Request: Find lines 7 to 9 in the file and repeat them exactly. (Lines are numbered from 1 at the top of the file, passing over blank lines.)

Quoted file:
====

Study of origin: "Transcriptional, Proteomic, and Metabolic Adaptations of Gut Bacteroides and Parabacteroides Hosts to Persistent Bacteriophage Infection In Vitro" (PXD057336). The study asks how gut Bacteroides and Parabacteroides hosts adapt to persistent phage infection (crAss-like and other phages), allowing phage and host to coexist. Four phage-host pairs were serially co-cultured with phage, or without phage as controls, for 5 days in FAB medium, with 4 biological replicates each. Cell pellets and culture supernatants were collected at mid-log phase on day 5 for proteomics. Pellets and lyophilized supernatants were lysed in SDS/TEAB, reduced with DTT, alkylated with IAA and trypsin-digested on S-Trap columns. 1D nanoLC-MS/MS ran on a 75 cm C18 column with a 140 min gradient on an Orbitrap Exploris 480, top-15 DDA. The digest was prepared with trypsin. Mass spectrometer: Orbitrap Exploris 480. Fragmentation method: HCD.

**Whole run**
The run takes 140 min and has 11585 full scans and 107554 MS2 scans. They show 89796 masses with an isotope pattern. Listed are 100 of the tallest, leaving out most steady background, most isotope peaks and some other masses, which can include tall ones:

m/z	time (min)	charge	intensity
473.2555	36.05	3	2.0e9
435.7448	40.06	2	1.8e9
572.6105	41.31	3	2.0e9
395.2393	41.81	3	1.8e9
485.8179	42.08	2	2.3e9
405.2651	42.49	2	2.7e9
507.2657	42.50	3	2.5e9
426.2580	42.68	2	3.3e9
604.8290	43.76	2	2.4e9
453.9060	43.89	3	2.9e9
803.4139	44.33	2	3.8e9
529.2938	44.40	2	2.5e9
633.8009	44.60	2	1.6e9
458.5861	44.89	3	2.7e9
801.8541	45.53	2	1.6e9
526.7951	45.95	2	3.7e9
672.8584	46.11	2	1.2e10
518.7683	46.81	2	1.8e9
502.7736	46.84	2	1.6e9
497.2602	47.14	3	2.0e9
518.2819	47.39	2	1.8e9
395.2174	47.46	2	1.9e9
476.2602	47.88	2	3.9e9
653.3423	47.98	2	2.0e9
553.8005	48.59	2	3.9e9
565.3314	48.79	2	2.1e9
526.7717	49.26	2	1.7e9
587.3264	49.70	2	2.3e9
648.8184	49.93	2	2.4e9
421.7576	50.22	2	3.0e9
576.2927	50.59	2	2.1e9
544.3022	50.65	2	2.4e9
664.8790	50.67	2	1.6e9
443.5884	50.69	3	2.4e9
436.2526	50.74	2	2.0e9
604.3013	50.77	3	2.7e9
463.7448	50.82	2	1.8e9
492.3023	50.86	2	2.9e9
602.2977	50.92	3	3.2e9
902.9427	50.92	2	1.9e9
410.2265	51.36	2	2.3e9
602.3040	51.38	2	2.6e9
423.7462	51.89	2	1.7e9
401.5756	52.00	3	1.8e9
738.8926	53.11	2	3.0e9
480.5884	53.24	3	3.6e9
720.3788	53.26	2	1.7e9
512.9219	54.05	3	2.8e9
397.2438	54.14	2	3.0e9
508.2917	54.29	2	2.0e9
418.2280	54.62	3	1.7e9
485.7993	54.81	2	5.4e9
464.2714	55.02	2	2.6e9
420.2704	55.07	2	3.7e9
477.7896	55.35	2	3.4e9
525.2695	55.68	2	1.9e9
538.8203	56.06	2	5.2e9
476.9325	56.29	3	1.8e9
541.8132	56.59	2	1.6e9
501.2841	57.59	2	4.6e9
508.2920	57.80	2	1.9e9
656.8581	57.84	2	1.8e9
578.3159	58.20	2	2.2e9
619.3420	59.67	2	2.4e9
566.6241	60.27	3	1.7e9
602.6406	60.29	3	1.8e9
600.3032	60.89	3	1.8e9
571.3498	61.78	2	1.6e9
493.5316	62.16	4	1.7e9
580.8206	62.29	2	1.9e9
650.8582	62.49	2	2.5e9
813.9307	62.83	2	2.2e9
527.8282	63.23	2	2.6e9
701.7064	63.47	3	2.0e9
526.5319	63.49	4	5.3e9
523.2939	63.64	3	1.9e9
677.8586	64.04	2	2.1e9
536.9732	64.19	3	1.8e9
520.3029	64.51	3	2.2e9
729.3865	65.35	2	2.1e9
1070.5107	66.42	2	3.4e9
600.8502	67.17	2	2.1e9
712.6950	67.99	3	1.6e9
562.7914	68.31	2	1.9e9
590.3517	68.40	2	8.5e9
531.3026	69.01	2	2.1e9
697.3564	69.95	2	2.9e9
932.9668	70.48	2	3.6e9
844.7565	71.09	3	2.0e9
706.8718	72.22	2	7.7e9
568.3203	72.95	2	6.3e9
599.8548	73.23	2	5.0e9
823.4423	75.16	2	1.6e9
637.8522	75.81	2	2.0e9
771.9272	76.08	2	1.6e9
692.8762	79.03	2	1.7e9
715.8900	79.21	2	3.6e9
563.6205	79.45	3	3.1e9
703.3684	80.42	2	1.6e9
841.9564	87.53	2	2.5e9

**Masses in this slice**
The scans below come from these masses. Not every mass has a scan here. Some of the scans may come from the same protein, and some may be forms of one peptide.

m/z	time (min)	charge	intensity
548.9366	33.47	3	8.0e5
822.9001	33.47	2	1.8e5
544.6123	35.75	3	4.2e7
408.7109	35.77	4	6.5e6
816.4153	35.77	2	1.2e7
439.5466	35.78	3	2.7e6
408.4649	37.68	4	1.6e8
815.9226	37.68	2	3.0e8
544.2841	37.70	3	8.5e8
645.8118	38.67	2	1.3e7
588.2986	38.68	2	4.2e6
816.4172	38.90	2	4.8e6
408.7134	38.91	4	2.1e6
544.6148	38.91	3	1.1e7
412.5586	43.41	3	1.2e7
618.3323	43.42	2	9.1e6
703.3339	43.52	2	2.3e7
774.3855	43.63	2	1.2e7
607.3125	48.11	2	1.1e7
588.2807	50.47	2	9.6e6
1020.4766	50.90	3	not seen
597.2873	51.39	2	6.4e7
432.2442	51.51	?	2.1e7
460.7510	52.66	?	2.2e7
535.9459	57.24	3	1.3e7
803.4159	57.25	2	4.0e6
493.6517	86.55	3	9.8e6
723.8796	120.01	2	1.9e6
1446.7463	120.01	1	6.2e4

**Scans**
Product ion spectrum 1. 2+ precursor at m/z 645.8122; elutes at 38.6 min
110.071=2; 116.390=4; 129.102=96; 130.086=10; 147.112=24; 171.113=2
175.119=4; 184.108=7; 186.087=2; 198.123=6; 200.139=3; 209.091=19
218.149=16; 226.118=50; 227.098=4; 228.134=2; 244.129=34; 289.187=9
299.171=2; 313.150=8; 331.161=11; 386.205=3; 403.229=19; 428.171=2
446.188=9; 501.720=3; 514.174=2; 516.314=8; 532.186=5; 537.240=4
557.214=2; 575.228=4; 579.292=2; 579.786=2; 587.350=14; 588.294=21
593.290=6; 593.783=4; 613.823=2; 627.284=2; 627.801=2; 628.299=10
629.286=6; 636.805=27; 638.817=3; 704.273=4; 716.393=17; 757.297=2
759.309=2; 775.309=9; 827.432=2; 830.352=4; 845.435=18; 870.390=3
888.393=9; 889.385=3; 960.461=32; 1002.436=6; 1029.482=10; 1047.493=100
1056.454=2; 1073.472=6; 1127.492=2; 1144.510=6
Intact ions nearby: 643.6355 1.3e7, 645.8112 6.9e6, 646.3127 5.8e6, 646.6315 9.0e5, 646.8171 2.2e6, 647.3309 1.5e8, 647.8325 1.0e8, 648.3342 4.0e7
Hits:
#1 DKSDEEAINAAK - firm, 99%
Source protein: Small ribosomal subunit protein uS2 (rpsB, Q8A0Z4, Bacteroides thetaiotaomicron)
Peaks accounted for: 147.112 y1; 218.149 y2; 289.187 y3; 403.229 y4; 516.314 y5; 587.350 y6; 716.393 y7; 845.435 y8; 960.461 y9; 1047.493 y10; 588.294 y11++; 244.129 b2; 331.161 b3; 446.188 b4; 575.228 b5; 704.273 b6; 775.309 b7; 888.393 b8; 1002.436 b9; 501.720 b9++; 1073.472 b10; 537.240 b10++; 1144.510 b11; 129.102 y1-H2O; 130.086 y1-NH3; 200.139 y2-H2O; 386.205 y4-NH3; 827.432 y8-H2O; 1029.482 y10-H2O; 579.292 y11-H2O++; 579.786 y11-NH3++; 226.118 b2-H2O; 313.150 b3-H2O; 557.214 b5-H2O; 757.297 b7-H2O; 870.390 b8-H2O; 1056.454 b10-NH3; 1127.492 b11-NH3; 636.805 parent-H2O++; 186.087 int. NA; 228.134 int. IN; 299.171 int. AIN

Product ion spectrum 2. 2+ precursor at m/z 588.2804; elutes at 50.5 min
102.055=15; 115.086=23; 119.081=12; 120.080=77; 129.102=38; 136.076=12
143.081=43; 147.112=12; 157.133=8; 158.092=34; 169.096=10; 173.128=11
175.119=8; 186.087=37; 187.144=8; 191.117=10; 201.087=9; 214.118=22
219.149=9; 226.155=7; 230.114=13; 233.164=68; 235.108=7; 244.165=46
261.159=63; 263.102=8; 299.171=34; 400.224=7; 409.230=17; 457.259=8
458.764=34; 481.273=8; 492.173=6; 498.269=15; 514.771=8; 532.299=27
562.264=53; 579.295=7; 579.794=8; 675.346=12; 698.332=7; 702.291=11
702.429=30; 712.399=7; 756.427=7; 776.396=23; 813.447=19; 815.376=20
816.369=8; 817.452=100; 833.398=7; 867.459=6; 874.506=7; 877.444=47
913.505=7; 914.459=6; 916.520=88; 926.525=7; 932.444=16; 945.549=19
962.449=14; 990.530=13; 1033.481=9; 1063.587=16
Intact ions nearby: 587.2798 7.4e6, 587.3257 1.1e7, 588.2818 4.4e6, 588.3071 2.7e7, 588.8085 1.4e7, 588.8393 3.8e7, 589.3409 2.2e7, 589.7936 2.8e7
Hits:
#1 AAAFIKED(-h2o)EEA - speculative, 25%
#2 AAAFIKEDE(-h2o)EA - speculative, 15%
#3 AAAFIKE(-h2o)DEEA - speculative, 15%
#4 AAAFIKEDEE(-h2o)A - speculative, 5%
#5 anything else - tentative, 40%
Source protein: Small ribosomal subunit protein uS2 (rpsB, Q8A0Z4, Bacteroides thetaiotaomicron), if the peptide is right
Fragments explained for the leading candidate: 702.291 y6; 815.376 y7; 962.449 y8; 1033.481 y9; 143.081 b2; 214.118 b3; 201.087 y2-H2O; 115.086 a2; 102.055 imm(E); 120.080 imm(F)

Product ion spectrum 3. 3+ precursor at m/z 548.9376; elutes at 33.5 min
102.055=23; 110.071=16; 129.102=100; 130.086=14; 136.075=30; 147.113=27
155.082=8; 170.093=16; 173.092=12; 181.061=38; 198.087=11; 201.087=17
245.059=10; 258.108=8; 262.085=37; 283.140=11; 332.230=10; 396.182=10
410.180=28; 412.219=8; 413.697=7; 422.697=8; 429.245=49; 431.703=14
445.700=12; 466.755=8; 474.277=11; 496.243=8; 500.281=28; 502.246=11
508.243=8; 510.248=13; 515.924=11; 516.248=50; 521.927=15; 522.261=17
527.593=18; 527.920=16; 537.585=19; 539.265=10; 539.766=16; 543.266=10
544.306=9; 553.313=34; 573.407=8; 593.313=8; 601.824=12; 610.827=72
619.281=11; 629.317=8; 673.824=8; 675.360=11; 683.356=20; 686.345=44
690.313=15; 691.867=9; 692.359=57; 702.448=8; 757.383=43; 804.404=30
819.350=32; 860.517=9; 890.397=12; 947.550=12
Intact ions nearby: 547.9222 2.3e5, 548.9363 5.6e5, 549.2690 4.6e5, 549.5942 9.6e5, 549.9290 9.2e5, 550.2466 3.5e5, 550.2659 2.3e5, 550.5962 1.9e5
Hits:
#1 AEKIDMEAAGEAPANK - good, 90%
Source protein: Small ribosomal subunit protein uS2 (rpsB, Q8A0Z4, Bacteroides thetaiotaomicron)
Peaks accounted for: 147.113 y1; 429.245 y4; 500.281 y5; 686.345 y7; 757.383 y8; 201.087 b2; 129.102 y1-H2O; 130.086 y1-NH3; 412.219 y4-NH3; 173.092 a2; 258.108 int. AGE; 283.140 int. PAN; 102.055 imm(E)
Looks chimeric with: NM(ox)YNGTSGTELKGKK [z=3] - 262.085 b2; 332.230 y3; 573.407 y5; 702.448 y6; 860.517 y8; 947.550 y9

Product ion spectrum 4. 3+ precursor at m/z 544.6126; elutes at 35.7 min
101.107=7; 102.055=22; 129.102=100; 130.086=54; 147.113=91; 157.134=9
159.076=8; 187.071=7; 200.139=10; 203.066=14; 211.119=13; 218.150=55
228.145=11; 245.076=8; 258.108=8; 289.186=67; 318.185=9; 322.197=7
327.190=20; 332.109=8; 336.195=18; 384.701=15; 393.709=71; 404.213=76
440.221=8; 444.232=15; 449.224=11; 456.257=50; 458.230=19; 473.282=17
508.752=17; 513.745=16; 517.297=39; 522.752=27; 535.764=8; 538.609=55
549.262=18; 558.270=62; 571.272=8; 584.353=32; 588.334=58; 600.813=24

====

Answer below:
572.6105	41.31	3	2.0e9
395.2393	41.81	3	1.8e9
485.8179	42.08	2	2.3e9